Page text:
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A 19th Century Immigrant's View of Lowell tells the story of John Wood, a cabinet-maker from Bury, England who immigrated to Lowell in 1858 and lived here until his tragic death in 1869.  The letters and other historical documents on exhibit help to tell the story of one man's life and what he observed around him in Lowell during the mid 1800's.

The Historical Background
In 1980, Kenneth Walker of Prestwich, Lancashire, England, sent to the Mayor of the City of Lowell, three lengthy letters found among his late sister's effects.  These letters were written over 120 years earlier by John Wood, an Englishman living in Lowell in the mid-1800's, and sent to his family in Bury, England.  They eventually found their way to the 
University of Lowell Center for Lowell History, where they remained undisturbed for another ten years.  A chance mention of John Wood's letters touched off a project that now reaches from Lowell and the Merrimack Valley to the cotton manufacturing towns of Lancashire, England.  Three 
recently been located.  One is currently living in Lawrence, MA and the second in Oxford, England. The third woman, Edna Bickerdike Dally, lives in Freckleton, a small village near Preston in West Lancashire, and has provided us with some early information on John Wood.  Mrs. Dally's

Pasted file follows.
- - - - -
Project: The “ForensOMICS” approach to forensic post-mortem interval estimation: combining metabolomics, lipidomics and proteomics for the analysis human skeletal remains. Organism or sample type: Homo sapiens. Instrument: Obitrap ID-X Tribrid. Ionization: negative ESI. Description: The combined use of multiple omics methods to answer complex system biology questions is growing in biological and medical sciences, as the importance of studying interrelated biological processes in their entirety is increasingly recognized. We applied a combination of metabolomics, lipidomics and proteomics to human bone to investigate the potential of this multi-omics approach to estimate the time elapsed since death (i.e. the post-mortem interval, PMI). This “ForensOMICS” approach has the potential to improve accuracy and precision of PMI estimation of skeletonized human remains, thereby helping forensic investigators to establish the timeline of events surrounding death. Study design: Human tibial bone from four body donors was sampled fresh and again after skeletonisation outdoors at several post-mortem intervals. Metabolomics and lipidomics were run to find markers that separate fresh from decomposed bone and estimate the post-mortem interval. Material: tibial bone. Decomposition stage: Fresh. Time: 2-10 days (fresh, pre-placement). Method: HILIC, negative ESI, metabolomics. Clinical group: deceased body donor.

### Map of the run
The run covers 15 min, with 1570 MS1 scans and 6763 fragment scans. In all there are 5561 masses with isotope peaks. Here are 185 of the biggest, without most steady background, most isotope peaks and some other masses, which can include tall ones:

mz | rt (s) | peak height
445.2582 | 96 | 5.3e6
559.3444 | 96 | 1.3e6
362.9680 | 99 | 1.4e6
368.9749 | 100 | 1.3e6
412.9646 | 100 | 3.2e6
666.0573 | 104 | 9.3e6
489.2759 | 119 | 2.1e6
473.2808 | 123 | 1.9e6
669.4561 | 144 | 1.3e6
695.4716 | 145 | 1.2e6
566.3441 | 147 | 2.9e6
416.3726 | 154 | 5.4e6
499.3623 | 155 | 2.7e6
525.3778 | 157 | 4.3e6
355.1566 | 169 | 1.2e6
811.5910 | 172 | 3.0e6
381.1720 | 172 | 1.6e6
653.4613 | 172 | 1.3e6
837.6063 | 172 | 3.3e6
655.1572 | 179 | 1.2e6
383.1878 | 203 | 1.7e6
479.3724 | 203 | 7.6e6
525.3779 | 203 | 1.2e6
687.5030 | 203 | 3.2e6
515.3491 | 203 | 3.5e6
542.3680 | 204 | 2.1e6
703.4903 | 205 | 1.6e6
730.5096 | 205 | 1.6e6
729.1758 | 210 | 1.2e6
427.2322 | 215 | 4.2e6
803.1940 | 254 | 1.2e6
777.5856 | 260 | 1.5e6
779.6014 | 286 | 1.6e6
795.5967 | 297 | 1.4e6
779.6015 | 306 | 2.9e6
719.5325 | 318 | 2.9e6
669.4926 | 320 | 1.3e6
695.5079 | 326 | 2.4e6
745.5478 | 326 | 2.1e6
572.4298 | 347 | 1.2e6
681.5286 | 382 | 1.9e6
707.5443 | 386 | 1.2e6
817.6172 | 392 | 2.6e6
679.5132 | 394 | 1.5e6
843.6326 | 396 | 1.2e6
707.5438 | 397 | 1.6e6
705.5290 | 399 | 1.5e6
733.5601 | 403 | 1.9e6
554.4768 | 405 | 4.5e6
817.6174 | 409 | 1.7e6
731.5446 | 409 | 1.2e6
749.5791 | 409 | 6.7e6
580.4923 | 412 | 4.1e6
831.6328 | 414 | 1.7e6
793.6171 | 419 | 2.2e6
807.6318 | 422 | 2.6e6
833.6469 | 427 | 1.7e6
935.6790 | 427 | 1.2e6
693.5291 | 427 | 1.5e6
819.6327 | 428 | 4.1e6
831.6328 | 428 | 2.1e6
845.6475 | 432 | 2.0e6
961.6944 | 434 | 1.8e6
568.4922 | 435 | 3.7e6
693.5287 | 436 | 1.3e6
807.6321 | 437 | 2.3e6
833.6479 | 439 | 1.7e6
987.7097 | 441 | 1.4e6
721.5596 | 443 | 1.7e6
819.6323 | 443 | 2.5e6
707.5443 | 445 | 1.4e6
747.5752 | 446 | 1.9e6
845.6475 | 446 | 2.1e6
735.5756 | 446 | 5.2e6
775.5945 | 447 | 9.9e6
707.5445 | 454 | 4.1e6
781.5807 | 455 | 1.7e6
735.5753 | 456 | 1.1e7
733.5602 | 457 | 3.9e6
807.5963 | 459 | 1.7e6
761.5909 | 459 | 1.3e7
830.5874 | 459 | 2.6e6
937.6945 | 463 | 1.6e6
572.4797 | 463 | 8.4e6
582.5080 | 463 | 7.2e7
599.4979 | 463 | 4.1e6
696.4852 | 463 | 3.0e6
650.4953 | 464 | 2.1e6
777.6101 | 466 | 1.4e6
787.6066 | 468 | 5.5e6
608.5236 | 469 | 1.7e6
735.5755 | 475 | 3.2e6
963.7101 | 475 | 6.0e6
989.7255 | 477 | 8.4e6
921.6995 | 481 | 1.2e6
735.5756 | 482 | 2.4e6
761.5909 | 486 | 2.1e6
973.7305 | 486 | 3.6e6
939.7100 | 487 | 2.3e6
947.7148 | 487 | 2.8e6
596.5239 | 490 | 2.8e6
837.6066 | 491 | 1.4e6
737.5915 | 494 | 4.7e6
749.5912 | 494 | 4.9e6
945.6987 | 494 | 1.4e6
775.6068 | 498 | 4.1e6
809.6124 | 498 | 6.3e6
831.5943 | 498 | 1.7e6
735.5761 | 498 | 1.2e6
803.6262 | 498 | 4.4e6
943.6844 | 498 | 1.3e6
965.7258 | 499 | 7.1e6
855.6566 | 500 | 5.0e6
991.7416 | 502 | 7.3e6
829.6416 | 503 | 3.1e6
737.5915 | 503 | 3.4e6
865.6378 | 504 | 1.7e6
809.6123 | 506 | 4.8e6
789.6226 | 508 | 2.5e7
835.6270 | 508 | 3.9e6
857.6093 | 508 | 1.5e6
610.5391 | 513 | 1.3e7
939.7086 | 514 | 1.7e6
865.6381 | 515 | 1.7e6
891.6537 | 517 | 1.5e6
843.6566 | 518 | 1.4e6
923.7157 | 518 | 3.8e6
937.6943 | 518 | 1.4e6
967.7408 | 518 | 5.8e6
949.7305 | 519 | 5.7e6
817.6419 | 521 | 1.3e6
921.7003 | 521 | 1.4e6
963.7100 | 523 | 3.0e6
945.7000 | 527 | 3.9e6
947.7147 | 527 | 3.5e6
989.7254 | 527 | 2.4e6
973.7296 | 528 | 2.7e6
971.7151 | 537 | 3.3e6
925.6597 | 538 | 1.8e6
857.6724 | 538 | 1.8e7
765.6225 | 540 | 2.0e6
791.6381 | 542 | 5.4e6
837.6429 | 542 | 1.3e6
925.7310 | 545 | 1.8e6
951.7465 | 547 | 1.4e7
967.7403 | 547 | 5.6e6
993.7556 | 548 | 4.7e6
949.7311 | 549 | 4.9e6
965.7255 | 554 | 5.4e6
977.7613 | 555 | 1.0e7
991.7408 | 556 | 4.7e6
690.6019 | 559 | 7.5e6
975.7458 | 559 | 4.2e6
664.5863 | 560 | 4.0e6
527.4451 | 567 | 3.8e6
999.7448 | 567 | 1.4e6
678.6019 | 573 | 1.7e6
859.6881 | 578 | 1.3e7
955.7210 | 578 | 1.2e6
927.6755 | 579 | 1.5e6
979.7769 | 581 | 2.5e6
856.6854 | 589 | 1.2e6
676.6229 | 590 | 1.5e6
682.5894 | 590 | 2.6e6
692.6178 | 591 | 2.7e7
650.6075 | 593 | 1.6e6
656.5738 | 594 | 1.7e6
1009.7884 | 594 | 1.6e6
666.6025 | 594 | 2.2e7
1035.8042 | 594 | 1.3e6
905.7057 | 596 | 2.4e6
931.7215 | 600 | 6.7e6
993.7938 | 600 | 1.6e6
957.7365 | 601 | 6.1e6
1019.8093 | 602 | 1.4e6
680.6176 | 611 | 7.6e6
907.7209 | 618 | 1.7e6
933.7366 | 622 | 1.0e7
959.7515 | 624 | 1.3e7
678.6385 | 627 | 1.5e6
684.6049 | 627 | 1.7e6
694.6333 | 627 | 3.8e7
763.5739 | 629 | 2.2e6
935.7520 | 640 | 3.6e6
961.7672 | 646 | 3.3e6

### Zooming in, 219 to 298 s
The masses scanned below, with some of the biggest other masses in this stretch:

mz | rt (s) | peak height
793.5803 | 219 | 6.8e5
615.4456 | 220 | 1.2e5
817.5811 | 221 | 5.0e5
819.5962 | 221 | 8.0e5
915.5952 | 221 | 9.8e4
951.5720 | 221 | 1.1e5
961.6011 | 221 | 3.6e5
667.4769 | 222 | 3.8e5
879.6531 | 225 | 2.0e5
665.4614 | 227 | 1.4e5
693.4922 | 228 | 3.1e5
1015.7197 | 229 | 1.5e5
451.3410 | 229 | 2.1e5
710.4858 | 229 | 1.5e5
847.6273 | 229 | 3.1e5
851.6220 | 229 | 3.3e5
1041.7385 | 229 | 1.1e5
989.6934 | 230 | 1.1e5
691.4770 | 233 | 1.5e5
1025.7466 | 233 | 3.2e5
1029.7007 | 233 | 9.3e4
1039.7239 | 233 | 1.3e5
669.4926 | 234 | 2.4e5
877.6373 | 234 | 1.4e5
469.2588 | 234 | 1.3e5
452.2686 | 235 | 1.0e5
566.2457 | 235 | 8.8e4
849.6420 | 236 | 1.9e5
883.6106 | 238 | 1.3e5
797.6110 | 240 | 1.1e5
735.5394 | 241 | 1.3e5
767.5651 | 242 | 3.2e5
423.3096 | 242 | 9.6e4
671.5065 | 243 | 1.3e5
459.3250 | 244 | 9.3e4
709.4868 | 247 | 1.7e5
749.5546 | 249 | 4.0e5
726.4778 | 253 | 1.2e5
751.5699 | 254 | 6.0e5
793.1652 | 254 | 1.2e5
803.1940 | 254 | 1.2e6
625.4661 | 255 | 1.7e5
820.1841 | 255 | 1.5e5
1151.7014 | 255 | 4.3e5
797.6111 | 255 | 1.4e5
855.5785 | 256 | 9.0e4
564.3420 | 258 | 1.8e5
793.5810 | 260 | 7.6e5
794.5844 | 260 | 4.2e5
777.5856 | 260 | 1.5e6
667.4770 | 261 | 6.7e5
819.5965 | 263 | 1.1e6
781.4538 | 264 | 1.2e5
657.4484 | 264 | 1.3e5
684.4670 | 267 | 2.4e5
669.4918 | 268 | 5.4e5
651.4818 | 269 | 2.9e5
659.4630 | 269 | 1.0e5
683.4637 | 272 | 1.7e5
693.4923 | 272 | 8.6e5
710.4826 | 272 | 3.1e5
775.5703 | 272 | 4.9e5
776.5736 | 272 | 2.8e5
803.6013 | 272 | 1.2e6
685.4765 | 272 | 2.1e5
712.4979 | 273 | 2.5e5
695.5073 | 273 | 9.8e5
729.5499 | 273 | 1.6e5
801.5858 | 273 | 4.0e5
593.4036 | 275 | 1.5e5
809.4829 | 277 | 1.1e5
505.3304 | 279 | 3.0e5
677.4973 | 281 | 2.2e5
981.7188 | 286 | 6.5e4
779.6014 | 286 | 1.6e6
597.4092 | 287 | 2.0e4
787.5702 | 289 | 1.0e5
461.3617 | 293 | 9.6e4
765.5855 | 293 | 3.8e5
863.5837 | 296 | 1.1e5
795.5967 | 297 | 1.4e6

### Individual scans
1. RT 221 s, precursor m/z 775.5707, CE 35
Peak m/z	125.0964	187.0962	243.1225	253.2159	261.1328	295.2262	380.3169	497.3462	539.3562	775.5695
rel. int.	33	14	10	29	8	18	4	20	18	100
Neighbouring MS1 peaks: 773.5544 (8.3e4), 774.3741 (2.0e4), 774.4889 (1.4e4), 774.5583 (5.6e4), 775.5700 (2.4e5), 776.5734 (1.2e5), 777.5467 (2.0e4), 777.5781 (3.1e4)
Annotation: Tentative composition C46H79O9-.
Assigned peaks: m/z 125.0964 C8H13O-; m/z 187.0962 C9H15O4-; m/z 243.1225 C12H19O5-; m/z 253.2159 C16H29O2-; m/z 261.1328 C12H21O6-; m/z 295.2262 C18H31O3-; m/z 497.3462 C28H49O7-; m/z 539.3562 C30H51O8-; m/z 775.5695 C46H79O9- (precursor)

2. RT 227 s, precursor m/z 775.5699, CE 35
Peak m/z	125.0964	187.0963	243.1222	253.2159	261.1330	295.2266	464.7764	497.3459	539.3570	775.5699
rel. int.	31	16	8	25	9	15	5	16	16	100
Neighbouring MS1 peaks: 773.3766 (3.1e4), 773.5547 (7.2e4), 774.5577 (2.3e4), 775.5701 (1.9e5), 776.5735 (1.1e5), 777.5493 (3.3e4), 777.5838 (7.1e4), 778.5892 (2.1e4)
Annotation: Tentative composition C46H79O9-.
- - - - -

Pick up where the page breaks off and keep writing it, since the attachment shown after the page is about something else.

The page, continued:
grandmother, Ann Wood, was John Wood's niece, and was one of the "family of girls" referred to in the letters. 

     Through extensive research conducted locally and in Bury, England, a more complete portrait of John Wood has  emerged.  We now have much information regarding his early years in England, the reasons he immigrated to Lowell, where he lived, worked and worshipped, the events in his life after his last letter of 1860, the impact of the Civil War years upon his life, and the events leading up to his tragic 
death in 1869.

The Letters
Wood's three surviving letters, dated November 21, 1858, May 1, 1859, and January 22, 1860, offer a rare intimate glimpse into the life of a male immigrant in Lowell during the mid-1800's. Some of his observations and impressions of Lowell, reproduced as he wrote them, are included here. 

     In his letter of 1858, the engraved heading of which appears below, John, writing to his brother, marvels at the appearance of the mills and the female factory workers: 

     I never saw such a place for females as Lowell is in summer you may with see them coming from the mills with there vails of blue green or black wich the all wear and parosols and as neat and clean as if the where going to church in the mills in every room there are washstands with iron wash bowls in rotation with water taps sinks and all complete." 

 "...I was in the Merrimack Corporation ... I can assure you the look much more comfortable here in the mills than home every one has a stool ore chair to sit upon and watch there work and like wise all provided with a looking glass where you may see them stand combing their hair at the glass and straightening up themselves as if in a bedroom ..."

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